“REVOLUTIONARY REFORM” NEEDED
by Guillermo Jiminez, Tax Revolution Institute, 2016
However, when it comes to the attendees of FreedomFest 2016, the sentiment regarding the Internal Revenue Service and US tax code turned out to be fairly consistent.
The Tax Revolution Institute’s (TRI) Ford Fischer set his camera on the participants of the “largest gathering of free minds in the world” in Las Vegas, Nevada, from July 13 to July 16, posing various questions with respect to the nation’s current system of taxation.
While their answers were varied, the respondents each painted a similar picture with their words: that of a rogue tax agency, badly in need of true independent oversight and revolutionary reform.
When asked to describe the IRS in three words, for example, featured speakers at the event such as Forbes Magazine Publisher Steve Forbes and documentary filmmaker Dinesh D’Souza provided somewhat predictable, tongue-in-cheek responses, like “a criminal enterprise” and “a bunch of crooks.”
A female conference attendee, however, was much more sullen in her comments. She described the IRS as “bullies” and “controlling,” adding that individual Americans are “basically guilty until [proven innocent]” when dealing with the agency. “I’ve gone through a couple audits with them,” she said, “and I’m amazed at the tactics they take, instead of really working with you.”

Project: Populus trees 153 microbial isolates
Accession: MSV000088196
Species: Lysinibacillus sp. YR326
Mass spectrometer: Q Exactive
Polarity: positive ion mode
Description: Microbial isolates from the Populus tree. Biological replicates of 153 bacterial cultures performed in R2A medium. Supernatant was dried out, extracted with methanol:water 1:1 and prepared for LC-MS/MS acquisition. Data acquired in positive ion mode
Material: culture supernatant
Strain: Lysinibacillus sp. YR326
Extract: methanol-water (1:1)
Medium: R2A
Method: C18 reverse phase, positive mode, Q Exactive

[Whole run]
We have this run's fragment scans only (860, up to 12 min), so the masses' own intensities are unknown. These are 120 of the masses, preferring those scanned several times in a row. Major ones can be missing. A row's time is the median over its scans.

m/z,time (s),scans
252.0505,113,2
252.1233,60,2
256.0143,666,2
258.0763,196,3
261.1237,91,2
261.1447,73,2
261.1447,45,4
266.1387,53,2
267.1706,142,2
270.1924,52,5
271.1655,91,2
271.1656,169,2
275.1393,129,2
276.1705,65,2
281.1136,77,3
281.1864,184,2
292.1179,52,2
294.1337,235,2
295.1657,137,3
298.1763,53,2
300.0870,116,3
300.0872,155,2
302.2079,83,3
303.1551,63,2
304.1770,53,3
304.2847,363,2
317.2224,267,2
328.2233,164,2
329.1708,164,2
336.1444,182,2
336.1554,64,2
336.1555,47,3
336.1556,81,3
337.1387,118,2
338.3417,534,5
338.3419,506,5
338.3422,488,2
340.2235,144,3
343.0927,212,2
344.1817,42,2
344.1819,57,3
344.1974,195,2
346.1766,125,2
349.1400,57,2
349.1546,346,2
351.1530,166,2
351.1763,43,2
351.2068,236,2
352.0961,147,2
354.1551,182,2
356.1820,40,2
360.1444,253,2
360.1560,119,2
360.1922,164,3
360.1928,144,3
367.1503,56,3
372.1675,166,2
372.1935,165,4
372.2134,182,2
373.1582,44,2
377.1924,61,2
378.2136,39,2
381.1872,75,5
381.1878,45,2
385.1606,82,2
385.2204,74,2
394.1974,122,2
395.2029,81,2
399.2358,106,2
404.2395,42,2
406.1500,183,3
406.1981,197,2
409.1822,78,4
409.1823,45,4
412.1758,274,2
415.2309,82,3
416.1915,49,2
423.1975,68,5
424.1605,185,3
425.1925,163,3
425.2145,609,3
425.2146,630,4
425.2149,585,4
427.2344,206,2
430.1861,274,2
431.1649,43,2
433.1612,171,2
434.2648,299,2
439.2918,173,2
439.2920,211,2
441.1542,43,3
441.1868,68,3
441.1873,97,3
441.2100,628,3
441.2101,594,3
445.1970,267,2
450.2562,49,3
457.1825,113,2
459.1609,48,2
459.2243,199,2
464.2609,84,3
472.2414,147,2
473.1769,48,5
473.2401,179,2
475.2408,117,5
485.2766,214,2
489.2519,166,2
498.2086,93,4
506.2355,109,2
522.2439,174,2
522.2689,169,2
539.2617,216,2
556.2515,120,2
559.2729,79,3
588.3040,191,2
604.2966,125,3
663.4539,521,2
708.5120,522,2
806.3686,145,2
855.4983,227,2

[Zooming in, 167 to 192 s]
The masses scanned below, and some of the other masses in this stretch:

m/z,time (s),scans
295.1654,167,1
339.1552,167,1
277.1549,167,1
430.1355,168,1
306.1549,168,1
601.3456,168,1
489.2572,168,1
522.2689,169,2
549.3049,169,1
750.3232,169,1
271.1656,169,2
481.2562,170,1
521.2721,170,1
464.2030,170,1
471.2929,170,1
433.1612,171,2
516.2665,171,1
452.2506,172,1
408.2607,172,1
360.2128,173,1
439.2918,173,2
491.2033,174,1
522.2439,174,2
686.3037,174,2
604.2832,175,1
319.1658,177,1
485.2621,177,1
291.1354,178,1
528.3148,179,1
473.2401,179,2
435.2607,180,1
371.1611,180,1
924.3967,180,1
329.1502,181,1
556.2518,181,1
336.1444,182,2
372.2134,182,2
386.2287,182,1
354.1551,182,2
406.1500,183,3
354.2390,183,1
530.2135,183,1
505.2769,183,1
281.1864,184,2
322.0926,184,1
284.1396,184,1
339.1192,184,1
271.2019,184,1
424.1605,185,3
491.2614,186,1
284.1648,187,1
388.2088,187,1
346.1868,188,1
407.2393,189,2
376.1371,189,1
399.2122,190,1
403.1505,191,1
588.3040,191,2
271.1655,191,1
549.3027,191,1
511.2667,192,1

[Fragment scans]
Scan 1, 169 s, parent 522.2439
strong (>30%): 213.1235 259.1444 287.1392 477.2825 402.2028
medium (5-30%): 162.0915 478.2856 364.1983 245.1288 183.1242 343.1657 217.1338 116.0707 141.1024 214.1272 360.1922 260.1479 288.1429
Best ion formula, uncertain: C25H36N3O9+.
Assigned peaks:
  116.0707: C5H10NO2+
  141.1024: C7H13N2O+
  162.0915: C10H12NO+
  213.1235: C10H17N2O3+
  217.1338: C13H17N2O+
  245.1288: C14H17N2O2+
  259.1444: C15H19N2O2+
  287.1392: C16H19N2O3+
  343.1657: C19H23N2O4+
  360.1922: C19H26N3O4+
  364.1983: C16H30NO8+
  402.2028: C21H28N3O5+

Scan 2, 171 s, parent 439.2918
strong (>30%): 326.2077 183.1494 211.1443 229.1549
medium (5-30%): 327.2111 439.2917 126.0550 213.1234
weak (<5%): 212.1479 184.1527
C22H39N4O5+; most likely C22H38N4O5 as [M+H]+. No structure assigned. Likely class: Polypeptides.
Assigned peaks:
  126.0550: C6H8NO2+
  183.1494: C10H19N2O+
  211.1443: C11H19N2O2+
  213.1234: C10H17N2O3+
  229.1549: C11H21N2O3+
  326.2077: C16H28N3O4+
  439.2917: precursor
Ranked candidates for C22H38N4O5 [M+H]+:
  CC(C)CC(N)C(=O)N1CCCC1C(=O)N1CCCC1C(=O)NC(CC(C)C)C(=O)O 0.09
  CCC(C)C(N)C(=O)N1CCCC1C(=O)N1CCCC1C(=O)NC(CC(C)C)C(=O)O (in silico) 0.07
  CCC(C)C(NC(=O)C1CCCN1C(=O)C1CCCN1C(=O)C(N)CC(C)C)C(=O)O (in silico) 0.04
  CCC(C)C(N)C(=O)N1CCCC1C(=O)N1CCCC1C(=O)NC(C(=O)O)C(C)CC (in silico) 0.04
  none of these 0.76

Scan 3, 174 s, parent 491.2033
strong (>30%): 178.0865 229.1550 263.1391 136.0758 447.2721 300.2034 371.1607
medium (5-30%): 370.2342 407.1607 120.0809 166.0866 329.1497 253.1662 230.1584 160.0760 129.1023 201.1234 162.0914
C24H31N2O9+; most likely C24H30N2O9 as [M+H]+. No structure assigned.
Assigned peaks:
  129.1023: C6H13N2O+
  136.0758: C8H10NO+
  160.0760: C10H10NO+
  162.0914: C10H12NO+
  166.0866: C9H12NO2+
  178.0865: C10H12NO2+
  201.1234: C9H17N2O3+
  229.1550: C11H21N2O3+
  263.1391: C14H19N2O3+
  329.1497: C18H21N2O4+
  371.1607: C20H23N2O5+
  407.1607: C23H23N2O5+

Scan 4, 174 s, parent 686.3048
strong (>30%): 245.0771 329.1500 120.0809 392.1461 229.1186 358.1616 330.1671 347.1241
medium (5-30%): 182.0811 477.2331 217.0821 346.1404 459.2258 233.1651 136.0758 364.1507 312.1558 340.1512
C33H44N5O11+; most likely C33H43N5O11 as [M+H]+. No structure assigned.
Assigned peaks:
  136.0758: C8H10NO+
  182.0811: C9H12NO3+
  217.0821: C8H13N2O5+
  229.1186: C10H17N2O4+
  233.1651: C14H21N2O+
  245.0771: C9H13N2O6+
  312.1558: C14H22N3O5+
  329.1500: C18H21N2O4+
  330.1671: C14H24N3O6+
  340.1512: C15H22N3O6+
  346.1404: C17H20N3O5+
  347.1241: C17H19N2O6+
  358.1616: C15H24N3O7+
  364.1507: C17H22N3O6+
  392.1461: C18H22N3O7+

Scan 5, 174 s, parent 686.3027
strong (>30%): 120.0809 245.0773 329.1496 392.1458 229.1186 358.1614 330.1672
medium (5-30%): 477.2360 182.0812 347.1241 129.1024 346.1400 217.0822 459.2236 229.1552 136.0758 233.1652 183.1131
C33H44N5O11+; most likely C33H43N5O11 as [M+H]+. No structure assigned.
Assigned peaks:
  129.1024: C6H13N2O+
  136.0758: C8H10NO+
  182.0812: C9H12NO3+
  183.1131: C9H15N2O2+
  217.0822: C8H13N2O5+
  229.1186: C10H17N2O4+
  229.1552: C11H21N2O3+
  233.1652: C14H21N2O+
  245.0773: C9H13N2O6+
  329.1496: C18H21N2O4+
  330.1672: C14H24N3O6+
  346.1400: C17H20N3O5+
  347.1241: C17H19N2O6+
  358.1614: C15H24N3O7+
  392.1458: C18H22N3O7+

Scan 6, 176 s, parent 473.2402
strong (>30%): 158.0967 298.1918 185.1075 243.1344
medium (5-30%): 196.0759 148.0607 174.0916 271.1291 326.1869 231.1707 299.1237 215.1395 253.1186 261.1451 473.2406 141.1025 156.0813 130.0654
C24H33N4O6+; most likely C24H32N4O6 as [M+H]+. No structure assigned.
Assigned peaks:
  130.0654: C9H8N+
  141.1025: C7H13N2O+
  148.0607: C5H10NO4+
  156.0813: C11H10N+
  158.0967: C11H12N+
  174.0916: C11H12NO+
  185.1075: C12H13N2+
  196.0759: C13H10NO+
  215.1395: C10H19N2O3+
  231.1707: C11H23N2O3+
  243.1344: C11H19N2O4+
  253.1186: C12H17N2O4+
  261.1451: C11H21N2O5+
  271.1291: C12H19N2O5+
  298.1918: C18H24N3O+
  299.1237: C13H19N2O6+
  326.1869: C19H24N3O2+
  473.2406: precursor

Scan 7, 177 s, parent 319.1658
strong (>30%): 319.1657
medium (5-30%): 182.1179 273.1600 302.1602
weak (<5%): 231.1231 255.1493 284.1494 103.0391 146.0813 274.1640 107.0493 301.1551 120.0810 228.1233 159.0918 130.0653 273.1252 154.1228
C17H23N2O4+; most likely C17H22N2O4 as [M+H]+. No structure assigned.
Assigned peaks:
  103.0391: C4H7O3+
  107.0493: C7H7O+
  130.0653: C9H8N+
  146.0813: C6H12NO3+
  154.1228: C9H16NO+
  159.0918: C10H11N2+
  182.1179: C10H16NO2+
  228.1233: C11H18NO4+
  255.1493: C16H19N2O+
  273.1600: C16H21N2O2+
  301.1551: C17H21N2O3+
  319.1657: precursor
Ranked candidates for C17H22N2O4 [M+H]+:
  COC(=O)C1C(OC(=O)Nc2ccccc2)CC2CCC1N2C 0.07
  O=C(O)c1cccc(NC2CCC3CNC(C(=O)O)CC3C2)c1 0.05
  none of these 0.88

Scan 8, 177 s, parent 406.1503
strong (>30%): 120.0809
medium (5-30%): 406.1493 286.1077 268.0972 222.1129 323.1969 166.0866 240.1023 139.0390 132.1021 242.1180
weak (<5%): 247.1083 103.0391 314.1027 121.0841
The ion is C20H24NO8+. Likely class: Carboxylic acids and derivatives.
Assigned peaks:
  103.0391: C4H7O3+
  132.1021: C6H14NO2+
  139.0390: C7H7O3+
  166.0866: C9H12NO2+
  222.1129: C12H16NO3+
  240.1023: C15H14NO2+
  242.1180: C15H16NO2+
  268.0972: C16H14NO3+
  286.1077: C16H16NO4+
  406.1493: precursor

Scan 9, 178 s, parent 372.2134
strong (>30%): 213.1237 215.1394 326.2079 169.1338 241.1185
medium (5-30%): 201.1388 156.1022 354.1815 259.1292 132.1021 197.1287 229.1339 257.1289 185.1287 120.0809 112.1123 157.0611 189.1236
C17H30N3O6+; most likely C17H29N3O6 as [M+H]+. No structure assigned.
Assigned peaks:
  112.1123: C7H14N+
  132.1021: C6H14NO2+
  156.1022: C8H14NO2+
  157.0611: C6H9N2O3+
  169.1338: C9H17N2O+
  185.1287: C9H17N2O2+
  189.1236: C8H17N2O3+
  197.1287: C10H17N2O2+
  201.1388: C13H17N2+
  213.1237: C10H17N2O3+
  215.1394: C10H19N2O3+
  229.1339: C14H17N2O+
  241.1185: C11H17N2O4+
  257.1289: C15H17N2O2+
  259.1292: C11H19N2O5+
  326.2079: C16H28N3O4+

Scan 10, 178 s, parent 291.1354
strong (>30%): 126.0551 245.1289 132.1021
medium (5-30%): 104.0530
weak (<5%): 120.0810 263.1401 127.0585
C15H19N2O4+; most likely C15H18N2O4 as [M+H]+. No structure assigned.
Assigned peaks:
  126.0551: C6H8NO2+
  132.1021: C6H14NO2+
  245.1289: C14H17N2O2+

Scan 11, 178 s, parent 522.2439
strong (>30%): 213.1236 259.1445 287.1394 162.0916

Another FreedomFest attendee took a somewhat more nuanced approach as well, calling the IRS “good people, [who are] overworked.” Indeed, the idea that the agency is staffed with well-meaning employees who are tasked with operating within a corrupt system is not lost on many observers, including several of the people featured in the video.
On the question of what the biggest issues are with our tax system, the same attendee said the system “needs to be simplified. The taxes are too much. They are taxing everything but the air we breathe.”
Forbes elaborated on this point by calling the US tax system not only “complex” when “it doesn’t need to be” but also “corrupt.”
“It is the biggest source of power for politicians,” he said. “That’s why it should be simple, so we can devote resources to bettering the lives of all of us.”
John Fund, a National Affairs columnist for National Review, echoed the sentiment, saying the tax code is “way too complicated.”
“I believe the current IRS code is 25 times longer than the Bible. It is punitive. It punishes work, and discourages investment. And I think that it destroys jobs,” Fund said. “For example, the United States has the highest corporate-tax rate of any industrialized country in the world.”
When it came to how to fix this broken system, the assorted answers mostly pointed to the same fundamental solution: make the tax code simpler and easier to understand. As for the IRS itself, there is a clear need to make the agency accountable to the American public and vastly more transparent.
The agency’s work and enforcement policies are so opaque, in fact, that Forbes goes as far as to say that “Uncle Sam has turned into ‘Uncle Tyrant.’” Is he right?